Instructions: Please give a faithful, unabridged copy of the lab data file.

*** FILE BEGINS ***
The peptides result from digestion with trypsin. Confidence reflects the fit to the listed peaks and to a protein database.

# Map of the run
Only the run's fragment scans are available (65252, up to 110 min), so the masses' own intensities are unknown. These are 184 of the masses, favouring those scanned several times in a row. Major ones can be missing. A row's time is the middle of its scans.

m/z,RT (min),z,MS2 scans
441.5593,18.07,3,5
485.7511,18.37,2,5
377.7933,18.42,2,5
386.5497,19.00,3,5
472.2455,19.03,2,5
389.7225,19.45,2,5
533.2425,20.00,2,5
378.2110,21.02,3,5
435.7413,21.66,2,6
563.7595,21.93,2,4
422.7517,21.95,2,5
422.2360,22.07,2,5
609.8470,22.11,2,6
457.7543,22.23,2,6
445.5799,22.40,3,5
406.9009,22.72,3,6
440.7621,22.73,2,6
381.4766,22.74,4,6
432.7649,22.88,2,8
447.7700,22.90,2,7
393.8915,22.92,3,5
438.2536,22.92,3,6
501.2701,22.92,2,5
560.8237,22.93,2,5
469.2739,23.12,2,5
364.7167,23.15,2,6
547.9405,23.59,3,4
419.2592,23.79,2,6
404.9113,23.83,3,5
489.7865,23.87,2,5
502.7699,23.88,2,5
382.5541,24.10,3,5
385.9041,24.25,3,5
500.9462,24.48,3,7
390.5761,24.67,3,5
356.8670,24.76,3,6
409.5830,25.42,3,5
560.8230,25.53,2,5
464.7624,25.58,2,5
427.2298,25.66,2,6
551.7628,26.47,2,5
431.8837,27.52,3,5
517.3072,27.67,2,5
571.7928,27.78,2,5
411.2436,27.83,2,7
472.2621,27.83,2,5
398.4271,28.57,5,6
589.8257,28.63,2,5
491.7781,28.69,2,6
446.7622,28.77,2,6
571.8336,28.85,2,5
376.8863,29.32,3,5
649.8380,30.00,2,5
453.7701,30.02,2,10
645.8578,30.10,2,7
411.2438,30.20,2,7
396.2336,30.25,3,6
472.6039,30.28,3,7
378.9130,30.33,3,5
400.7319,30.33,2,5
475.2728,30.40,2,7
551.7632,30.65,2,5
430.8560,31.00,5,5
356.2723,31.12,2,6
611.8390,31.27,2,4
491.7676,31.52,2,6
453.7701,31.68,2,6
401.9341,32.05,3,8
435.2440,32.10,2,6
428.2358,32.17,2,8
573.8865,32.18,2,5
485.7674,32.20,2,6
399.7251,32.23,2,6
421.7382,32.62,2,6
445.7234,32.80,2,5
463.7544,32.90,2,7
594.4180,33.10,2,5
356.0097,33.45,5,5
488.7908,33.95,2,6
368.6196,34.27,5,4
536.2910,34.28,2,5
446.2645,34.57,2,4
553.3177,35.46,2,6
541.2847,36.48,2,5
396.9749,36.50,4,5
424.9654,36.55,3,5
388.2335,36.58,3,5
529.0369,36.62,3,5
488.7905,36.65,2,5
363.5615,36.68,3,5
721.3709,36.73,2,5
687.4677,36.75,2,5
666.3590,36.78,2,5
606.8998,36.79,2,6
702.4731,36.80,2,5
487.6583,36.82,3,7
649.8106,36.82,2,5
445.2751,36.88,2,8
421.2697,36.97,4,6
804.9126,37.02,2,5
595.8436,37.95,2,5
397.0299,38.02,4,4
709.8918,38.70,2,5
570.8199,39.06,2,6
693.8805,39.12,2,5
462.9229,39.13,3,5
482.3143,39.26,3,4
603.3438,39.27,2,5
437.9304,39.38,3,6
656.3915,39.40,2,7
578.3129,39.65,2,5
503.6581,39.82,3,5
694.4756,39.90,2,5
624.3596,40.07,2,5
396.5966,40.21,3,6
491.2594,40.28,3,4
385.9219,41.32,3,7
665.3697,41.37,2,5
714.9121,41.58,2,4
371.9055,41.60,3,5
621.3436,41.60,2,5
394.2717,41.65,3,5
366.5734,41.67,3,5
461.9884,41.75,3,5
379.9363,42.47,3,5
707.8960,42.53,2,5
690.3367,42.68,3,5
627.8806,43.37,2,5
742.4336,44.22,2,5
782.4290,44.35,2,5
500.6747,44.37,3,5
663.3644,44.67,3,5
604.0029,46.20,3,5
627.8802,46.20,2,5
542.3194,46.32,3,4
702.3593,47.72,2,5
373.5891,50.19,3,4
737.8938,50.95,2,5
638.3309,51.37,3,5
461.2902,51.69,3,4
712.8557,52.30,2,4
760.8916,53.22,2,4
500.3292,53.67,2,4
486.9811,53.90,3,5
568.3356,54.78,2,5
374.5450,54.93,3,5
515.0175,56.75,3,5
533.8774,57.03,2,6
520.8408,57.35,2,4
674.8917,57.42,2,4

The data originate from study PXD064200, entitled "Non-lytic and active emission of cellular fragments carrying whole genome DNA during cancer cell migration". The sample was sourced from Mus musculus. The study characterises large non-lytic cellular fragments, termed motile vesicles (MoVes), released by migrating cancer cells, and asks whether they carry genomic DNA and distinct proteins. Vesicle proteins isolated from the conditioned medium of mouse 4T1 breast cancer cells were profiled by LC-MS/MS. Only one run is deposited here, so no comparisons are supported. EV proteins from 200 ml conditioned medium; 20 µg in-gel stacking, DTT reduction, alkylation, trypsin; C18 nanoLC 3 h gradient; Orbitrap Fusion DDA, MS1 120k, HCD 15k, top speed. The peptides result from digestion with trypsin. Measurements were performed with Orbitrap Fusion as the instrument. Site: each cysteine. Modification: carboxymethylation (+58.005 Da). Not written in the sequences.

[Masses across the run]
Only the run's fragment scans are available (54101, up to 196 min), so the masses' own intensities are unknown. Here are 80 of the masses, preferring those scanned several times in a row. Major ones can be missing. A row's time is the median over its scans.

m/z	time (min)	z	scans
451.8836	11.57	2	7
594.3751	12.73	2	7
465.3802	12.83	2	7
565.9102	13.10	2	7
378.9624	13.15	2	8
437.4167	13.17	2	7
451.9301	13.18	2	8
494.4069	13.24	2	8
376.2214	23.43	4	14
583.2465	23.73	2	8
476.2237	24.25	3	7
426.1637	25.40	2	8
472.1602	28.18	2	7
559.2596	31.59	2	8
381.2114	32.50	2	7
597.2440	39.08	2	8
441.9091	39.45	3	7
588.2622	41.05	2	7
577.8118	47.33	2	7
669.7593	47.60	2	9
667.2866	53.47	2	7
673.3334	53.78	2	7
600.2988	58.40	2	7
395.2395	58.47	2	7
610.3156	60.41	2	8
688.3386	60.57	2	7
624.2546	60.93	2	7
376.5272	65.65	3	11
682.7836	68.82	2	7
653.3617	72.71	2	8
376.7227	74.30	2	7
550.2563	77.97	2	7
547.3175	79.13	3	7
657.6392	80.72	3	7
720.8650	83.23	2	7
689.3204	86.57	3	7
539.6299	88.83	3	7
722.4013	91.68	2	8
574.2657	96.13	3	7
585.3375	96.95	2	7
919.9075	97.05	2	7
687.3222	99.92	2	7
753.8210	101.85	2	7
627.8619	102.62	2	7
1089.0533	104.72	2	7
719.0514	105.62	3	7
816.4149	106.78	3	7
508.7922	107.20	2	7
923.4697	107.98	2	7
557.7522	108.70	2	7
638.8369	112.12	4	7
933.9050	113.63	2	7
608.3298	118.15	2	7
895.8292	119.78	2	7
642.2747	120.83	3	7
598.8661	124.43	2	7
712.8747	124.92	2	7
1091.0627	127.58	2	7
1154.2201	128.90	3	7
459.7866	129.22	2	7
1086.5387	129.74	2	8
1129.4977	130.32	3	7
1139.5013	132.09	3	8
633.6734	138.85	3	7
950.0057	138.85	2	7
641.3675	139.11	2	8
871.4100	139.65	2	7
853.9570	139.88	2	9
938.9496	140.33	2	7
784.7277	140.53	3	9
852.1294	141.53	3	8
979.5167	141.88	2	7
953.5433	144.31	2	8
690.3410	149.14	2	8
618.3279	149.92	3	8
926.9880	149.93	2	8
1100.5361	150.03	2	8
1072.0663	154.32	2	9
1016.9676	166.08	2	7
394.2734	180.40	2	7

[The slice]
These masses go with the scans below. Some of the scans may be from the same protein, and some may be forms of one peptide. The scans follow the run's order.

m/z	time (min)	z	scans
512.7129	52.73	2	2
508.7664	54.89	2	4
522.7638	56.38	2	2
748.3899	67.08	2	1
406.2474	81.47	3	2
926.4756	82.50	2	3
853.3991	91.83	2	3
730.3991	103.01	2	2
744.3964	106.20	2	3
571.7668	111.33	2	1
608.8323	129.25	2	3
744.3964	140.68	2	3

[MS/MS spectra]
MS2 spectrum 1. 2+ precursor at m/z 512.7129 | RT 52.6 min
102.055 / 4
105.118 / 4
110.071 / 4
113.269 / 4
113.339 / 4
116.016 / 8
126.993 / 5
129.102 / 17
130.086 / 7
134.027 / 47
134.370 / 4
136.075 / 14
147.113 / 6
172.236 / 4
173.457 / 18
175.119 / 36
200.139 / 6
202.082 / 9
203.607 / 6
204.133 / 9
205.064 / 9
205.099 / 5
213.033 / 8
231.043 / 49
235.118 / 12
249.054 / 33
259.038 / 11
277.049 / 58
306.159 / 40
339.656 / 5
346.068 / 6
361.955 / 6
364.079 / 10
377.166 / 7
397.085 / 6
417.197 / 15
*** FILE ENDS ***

The peptides result from digestion with trypsin. Confidence reflects the fit to the listed peaks and to a protein database.

# Map of the run
Only the run's fragment scans are available (65252, up to 110 min), so the masses' own intensities are unknown. These are 184 of the masses, favouring those scanned several times in a row. Major ones can be missing. A row's time is the middle of its scans.

m/z,RT (min),z,MS2 scans
441.5593,18.07,3,5
485.7511,18.37,2,5
377.7933,18.42,2,5
386.5497,19.00,3,5
472.2455,19.03,2,5
389.7225,19.45,2,5
533.2425,20.00,2,5
378.2110,21.02,3,5
435.7413,21.66,2,6
563.7595,21.93,2,4
422.7517,21.95,2,5
422.2360,22.07,2,5
609.8470,22.11,2,6
457.7543,22.23,2,6
445.5799,22.40,3,5
406.9009,22.72,3,6
440.7621,22.73,2,6
381.4766,22.74,4,6
432.7649,22.88,2,8
447.7700,22.90,2,7
393.8915,22.92,3,5
438.2536,22.92,3,6
501.2701,22.92,2,5
560.8237,22.93,2,5
469.2739,23.12,2,5
364.7167,23.15,2,6
547.9405,23.59,3,4
419.2592,23.79,2,6
404.9113,23.83,3,5
489.7865,23.87,2,5
502.7699,23.88,2,5
382.5541,24.10,3,5
385.9041,24.25,3,5
500.9462,24.48,3,7
390.5761,24.67,3,5
356.8670,24.76,3,6
409.5830,25.42,3,5
560.8230,25.53,2,5
464.7624,25.58,2,5
427.2298,25.66,2,6
551.7628,26.47,2,5
431.8837,27.52,3,5
517.3072,27.67,2,5
571.7928,27.78,2,5
411.2436,27.83,2,7
472.2621,27.83,2,5
398.4271,28.57,5,6
589.8257,28.63,2,5
491.7781,28.69,2,6
446.7622,28.77,2,6
571.8336,28.85,2,5
376.8863,29.32,3,5
649.8380,30.00,2,5
453.7701,30.02,2,10
645.8578,30.10,2,7
411.2438,30.20,2,7
396.2336,30.25,3,6
472.6039,30.28,3,7
378.9130,30.33,3,5
400.7319,30.33,2,5
475.2728,30.40,2,7
551.7632,30.65,2,5
430.8560,31.00,5,5
356.2723,31.12,2,6
611.8390,31.27,2,4
491.7676,31.52,2,6
453.7701,31.68,2,6
401.9341,32.05,3,8
435.2440,32.10,2,6
428.2358,32.17,2,8
573.8865,32.18,2,5
485.7674,32.20,2,6
399.7251,32.23,2,6
421.7382,32.62,2,6
445.7234,32.80,2,5
463.7544,32.90,2,7
594.4180,33.10,2,5
356.0097,33.45,5,5
488.7908,33.95,2,6
368.6196,34.27,5,4
536.2910,34.28,2,5
446.2645,34.57,2,4
553.3177,35.46,2,6
541.2847,36.48,2,5
396.9749,36.50,4,5
424.9654,36.55,3,5
388.2335,36.58,3,5
529.0369,36.62,3,5
488.7905,36.65,2,5
363.5615,36.68,3,5
721.3709,36.73,2,5
687.4677,36.75,2,5
666.3590,36.78,2,5
606.8998,36.79,2,6
702.4731,36.80,2,5
487.6583,36.82,3,7
649.8106,36.82,2,5
445.2751,36.88,2,8
421.2697,36.97,4,6
804.9126,37.02,2,5
595.8436,37.95,2,5
397.0299,38.02,4,4
709.8918,38.70,2,5
570.8199,39.06,2,6
693.8805,39.12,2,5
462.9229,39.13,3,5
482.3143,39.26,3,4
603.3438,39.27,2,5
437.9304,39.38,3,6
656.3915,39.40,2,7
578.3129,39.65,2,5
503.6581,39.82,3,5
694.4756,39.90,2,5
624.3596,40.07,2,5
396.5966,40.21,3,6
491.2594,40.28,3,4
385.9219,41.32,3,7
665.3697,41.37,2,5
714.9121,41.58,2,4
371.9055,41.60,3,5
621.3436,41.60,2,5
394.2717,41.65,3,5
366.5734,41.67,3,5
461.9884,41.75,3,5
379.9363,42.47,3,5
707.8960,42.53,2,5
690.3367,42.68,3,5
627.8806,43.37,2,5
742.4336,44.22,2,5
782.4290,44.35,2,5
500.6747,44.37,3,5
663.3644,44.67,3,5
604.0029,46.20,3,5
627.8802,46.20,2,5
542.3194,46.32,3,4
702.3593,47.72,2,5
373.5891,50.19,3,4
737.8938,50.95,2,5
638.3309,51.37,3,5
461.2902,51.69,3,4
712.8557,52.30,2,4
760.8916,53.22,2,4
500.3292,53.67,2,4
486.9811,53.90,3,5
568.3356,54.78,2,5
374.5450,54.93,3,5
515.0175,56.75,3,5
533.8774,57.03,2,6
520.8408,57.35,2,4
674.8917,57.42,2,4

The data originate from study PXD064200, entitled "Non-lytic and active emission of cellular fragments carrying whole genome DNA during cancer cell migration". The sample was sourced from Mus musculus. The study characterises large non-lytic cellular fragments, termed motile vesicles (MoVes), released by migrating cancer cells, and asks whether they carry genomic DNA and distinct proteins. Vesicle proteins isolated from the conditioned medium of mouse 4T1 breast cancer cells were profiled by LC-MS/MS. Only one run is deposited here, so no comparisons are supported. EV proteins from 200 ml conditioned medium; 20 µg in-gel stacking, DTT reduction, alkylation, trypsin; C18 nanoLC 3 h gradient; Orbitrap Fusion DDA, MS1 120k, HCD 15k, top speed. The peptides result from digestion with trypsin. Measurements were performed with Orbitrap Fusion as the instrument. Site: each cysteine. Modification: carboxymethylation (+58.005 Da). Not written in the sequences.

[Masses across the run]
Only the run's fragment scans are available (54101, up to 196 min), so the masses' own intensities are unknown. Here are 80 of the masses, preferring those scanned several times in a row. Major ones can be missing. A row's time is the median over its scans.

m/z	time (min)	z	scans
451.8836	11.57	2	7
594.3751	12.73	2	7
465.3802	12.83	2	7
565.9102	13.10	2	7
378.9624	13.15	2	8
437.4167	13.17	2	7
451.9301	13.18	2	8
494.4069	13.24	2	8
376.2214	23.43	4	14
583.2465	23.73	2	8
476.2237	24.25	3	7
426.1637	25.40	2	8
472.1602	28.18	2	7
559.2596	31.59	2	8
381.2114	32.50	2	7
597.2440	39.08	2	8
441.9091	39.45	3	7
588.2622	41.05	2	7
577.8118	47.33	2	7
669.7593	47.60	2	9
667.2866	53.47	2	7
673.3334	53.78	2	7
600.2988	58.40	2	7
395.2395	58.47	2	7
610.3156	60.41	2	8
688.3386	60.57	2	7
624.2546	60.93	2	7
376.5272	65.65	3	11
682.7836	68.82	2	7
653.3617	72.71	2	8
376.7227	74.30	2	7
550.2563	77.97	2	7
547.3175	79.13	3	7
657.6392	80.72	3	7
720.8650	83.23	2	7
689.3204	86.57	3	7
539.6299	88.83	3	7
722.4013	91.68	2	8
574.2657	96.13	3	7
585.3375	96.95	2	7
919.9075	97.05	2	7
687.3222	99.92	2	7
753.8210	101.85	2	7
627.8619	102.62	2	7
1089.0533	104.72	2	7
719.0514	105.62	3	7
816.4149	106.78	3	7
508.7922	107.20	2	7
923.4697	107.98	2	7
557.7522	108.70	2	7
638.8369	112.12	4	7
933.9050	113.63	2	7
608.3298	118.15	2	7
895.8292	119.78	2	7
642.2747	120.83	3	7
598.8661	124.43	2	7
712.8747	124.92	2	7
1091.0627	127.58	2	7
1154.2201	128.90	3	7
459.7866	129.22	2	7
1086.5387	129.74	2	8
1129.4977	130.32	3	7
1139.5013	132.09	3	8
633.6734	138.85	3	7
950.0057	138.85	2	7
641.3675	139.11	2	8
871.4100	139.65	2	7
853.9570	139.88	2	9
938.9496	140.33	2	7
784.7277	140.53	3	9
852.1294	141.53	3	8
979.5167	141.88	2	7
953.5433	144.31	2	8
690.3410	149.14	2	8
618.3279	149.92	3	8
926.9880	149.93	2	8
1100.5361	150.03	2	8
1072.0663	154.32	2	9
1016.9676	166.08	2	7
394.2734	180.40	2	7

[The slice]
These masses go with the scans below. Some of the scans may be from the same protein, and some may be forms of one peptide. The scans follow the run's order.

m/z	time (min)	z	scans
512.7129	52.73	2	2
508.7664	54.89	2	4
522.7638	56.38	2	2
748.3899	67.08	2	1
406.2474	81.47	3	2
926.4756	82.50	2	3
853.3991	91.83	2	3
730.3991	103.01	2	2
744.3964	106.20	2	3
571.7668	111.33	2	1
608.8323	129.25	2	3
744.3964	140.68	2	3

[MS/MS spectra]
MS2 spectrum 1. 2+ precursor at m/z 512.7129 | RT 52.6 min
102.055 / 4
105.118 / 4
110.071 / 4
113.269 / 4
113.339 / 4
116.016 / 8
126.993 / 5
129.102 / 17
130.086 / 7
134.027 / 47
134.370 / 4
136.075 / 14
147.113 / 6
172.236 / 4
173.457 / 18
175.119 / 36
200.139 / 6
202.082 / 9
203.607 / 6
204.133 / 9
205.064 / 9
205.099 / 5
213.033 / 8
231.043 / 49
235.118 / 12
249.054 / 33
259.038 / 11
277.049 / 58
306.159 / 40
339.656 / 5
346.068 / 6
361.955 / 6
364.079 / 10
377.166 / 7
397.085 / 6
417.197 / 15